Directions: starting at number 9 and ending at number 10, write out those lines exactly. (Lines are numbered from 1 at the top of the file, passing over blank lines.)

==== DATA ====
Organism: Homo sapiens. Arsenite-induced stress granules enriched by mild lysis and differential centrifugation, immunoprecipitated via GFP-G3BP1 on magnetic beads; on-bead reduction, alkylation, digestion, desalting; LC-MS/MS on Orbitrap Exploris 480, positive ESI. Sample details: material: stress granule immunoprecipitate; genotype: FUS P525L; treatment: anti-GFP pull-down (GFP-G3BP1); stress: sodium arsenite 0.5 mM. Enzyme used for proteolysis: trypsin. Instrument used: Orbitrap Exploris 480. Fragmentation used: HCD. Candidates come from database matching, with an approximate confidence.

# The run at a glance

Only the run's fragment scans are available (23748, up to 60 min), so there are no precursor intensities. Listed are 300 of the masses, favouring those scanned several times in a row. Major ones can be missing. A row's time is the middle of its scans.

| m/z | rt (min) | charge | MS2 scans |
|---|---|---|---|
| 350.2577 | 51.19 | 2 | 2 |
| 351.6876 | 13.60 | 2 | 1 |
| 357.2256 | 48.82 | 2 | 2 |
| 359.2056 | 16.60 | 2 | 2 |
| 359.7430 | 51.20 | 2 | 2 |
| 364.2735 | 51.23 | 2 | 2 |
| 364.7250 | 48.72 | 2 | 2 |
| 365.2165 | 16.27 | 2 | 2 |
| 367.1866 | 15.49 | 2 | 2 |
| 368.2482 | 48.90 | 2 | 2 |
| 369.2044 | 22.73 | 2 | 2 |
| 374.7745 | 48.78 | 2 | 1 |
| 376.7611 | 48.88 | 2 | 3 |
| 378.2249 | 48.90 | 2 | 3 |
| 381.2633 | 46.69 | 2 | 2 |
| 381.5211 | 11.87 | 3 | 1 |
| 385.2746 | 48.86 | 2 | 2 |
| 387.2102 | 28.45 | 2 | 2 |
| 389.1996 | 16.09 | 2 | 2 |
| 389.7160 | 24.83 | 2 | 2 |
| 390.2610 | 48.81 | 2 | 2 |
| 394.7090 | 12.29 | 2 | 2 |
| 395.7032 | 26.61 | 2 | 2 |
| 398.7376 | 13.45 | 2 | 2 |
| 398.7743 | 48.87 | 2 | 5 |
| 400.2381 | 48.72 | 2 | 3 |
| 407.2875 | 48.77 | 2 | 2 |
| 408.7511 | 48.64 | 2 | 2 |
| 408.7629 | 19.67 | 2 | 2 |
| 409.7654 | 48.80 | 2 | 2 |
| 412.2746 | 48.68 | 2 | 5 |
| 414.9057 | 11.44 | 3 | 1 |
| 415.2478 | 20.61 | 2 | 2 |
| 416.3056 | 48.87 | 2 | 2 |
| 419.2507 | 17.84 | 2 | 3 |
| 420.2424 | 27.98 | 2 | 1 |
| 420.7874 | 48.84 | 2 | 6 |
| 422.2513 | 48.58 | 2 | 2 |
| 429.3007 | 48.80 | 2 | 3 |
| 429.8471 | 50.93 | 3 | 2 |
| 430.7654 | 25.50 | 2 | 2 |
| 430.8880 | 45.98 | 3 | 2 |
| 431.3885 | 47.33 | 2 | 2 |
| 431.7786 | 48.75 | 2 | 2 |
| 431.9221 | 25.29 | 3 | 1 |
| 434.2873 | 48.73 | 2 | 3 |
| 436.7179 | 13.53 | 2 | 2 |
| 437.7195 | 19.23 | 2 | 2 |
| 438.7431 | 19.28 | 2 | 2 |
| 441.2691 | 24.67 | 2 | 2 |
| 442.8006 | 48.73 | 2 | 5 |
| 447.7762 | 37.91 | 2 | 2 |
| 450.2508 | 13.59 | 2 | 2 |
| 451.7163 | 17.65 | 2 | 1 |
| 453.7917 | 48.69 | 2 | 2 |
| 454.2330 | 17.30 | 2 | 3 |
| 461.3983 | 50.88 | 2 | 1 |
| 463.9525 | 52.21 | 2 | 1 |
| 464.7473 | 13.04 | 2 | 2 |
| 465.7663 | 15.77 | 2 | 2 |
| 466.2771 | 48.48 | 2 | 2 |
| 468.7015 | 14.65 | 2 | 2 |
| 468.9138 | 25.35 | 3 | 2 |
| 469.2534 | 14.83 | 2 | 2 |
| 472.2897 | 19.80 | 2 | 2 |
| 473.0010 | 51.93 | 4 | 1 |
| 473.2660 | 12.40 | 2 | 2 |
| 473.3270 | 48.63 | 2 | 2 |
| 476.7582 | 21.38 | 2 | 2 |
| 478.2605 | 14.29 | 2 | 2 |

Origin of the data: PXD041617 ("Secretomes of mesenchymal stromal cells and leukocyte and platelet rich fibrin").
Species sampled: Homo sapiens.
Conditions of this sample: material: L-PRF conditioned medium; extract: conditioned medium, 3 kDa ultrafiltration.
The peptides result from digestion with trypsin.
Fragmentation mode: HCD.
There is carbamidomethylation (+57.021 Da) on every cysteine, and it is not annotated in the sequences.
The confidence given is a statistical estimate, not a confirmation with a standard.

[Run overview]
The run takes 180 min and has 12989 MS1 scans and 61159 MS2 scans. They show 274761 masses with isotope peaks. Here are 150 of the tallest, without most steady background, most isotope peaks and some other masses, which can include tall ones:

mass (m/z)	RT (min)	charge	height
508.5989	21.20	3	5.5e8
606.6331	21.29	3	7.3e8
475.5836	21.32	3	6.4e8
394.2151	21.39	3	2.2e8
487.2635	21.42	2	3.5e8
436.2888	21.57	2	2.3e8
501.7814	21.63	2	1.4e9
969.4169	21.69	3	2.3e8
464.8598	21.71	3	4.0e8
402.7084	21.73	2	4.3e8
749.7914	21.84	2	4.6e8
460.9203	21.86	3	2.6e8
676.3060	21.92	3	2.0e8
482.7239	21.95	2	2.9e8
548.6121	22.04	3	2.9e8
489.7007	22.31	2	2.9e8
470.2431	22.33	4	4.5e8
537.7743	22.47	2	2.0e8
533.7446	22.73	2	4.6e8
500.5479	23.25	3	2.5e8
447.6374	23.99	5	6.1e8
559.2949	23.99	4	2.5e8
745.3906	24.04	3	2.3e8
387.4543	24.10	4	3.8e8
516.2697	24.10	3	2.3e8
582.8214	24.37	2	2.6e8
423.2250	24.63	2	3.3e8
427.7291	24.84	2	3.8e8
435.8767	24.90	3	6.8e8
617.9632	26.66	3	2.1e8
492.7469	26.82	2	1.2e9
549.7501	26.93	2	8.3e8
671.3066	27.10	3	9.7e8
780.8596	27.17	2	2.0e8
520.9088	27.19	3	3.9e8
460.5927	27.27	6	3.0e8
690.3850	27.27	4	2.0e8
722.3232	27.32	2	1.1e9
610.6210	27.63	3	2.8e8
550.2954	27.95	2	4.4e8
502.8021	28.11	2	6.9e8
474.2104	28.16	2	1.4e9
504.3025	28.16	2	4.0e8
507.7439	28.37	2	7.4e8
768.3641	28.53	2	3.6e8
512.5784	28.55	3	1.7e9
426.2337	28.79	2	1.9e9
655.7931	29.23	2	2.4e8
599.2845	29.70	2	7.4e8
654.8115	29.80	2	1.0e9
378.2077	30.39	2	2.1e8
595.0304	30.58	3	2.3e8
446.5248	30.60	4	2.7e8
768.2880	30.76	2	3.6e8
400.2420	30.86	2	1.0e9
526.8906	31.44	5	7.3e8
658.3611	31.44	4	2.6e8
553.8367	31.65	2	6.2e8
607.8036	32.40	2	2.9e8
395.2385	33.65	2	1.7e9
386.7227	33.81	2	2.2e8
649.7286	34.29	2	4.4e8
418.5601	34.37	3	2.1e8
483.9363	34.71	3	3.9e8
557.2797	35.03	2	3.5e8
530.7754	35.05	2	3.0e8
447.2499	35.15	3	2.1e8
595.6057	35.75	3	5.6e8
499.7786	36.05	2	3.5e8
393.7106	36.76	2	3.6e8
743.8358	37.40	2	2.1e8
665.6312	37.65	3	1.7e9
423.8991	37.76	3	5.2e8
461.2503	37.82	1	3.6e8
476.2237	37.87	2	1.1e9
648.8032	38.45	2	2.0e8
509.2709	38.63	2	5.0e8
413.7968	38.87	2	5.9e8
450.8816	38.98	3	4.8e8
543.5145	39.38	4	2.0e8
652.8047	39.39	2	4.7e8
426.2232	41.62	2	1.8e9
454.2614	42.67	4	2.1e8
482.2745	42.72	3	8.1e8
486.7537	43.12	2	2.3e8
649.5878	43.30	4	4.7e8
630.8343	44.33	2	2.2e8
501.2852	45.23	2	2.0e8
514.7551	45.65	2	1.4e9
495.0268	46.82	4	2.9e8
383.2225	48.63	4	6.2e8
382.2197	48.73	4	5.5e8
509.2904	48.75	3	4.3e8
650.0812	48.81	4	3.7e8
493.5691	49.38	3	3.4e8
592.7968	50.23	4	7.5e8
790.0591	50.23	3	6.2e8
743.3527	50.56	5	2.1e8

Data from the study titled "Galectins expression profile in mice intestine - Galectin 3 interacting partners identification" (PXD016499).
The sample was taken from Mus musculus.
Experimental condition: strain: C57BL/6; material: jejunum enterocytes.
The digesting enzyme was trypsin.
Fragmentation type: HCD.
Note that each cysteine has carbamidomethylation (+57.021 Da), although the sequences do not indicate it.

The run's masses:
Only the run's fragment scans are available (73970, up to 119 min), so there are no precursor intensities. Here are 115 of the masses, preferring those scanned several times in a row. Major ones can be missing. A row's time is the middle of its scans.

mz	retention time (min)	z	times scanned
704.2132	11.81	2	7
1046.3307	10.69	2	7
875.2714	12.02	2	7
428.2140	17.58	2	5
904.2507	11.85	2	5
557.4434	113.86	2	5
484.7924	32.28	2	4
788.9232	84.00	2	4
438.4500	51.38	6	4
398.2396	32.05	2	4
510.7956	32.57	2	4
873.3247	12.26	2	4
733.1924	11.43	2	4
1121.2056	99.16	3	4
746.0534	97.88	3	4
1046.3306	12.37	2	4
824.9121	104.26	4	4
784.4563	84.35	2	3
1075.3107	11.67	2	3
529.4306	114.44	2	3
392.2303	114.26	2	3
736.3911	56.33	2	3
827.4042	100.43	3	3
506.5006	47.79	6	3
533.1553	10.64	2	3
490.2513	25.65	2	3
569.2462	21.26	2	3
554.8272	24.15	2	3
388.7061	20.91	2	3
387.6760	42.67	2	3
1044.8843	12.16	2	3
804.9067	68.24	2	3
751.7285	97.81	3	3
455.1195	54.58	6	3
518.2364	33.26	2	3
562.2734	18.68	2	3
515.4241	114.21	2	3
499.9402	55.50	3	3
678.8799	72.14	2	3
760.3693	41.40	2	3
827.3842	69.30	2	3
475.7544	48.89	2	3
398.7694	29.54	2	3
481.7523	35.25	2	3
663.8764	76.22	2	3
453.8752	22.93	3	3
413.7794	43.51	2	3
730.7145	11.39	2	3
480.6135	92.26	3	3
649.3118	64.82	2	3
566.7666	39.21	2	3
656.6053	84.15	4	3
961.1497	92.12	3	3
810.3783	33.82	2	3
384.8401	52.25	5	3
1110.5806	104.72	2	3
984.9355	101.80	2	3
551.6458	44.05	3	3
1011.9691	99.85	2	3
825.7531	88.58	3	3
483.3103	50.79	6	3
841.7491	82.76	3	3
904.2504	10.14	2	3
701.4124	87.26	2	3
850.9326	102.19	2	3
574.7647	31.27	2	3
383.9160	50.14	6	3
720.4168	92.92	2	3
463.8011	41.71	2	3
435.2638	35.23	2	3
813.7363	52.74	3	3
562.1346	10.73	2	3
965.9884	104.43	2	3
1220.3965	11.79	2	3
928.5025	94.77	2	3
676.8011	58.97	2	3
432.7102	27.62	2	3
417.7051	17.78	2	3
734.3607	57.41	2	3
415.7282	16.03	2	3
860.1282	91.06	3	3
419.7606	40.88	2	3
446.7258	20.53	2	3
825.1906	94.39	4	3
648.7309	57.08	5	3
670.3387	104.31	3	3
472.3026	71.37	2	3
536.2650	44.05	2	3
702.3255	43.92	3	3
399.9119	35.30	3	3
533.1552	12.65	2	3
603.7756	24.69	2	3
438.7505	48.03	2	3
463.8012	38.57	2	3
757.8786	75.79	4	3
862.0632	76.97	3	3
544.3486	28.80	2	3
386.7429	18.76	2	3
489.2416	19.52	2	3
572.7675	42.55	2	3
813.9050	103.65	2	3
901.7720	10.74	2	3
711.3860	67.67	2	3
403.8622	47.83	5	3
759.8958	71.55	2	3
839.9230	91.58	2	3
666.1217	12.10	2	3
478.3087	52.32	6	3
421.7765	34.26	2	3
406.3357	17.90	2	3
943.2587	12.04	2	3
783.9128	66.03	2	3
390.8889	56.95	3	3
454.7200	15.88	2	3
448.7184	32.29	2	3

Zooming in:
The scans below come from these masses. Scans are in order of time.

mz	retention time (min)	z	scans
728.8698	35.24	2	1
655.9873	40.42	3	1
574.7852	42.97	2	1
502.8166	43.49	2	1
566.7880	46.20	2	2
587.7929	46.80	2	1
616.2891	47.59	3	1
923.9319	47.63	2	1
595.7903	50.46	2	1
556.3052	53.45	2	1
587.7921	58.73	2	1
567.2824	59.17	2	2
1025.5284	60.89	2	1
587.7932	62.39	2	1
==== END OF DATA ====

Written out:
| 359.2056 | 16.60 | 2 | 2 |
| 359.7430 | 51.20 | 2 | 2 |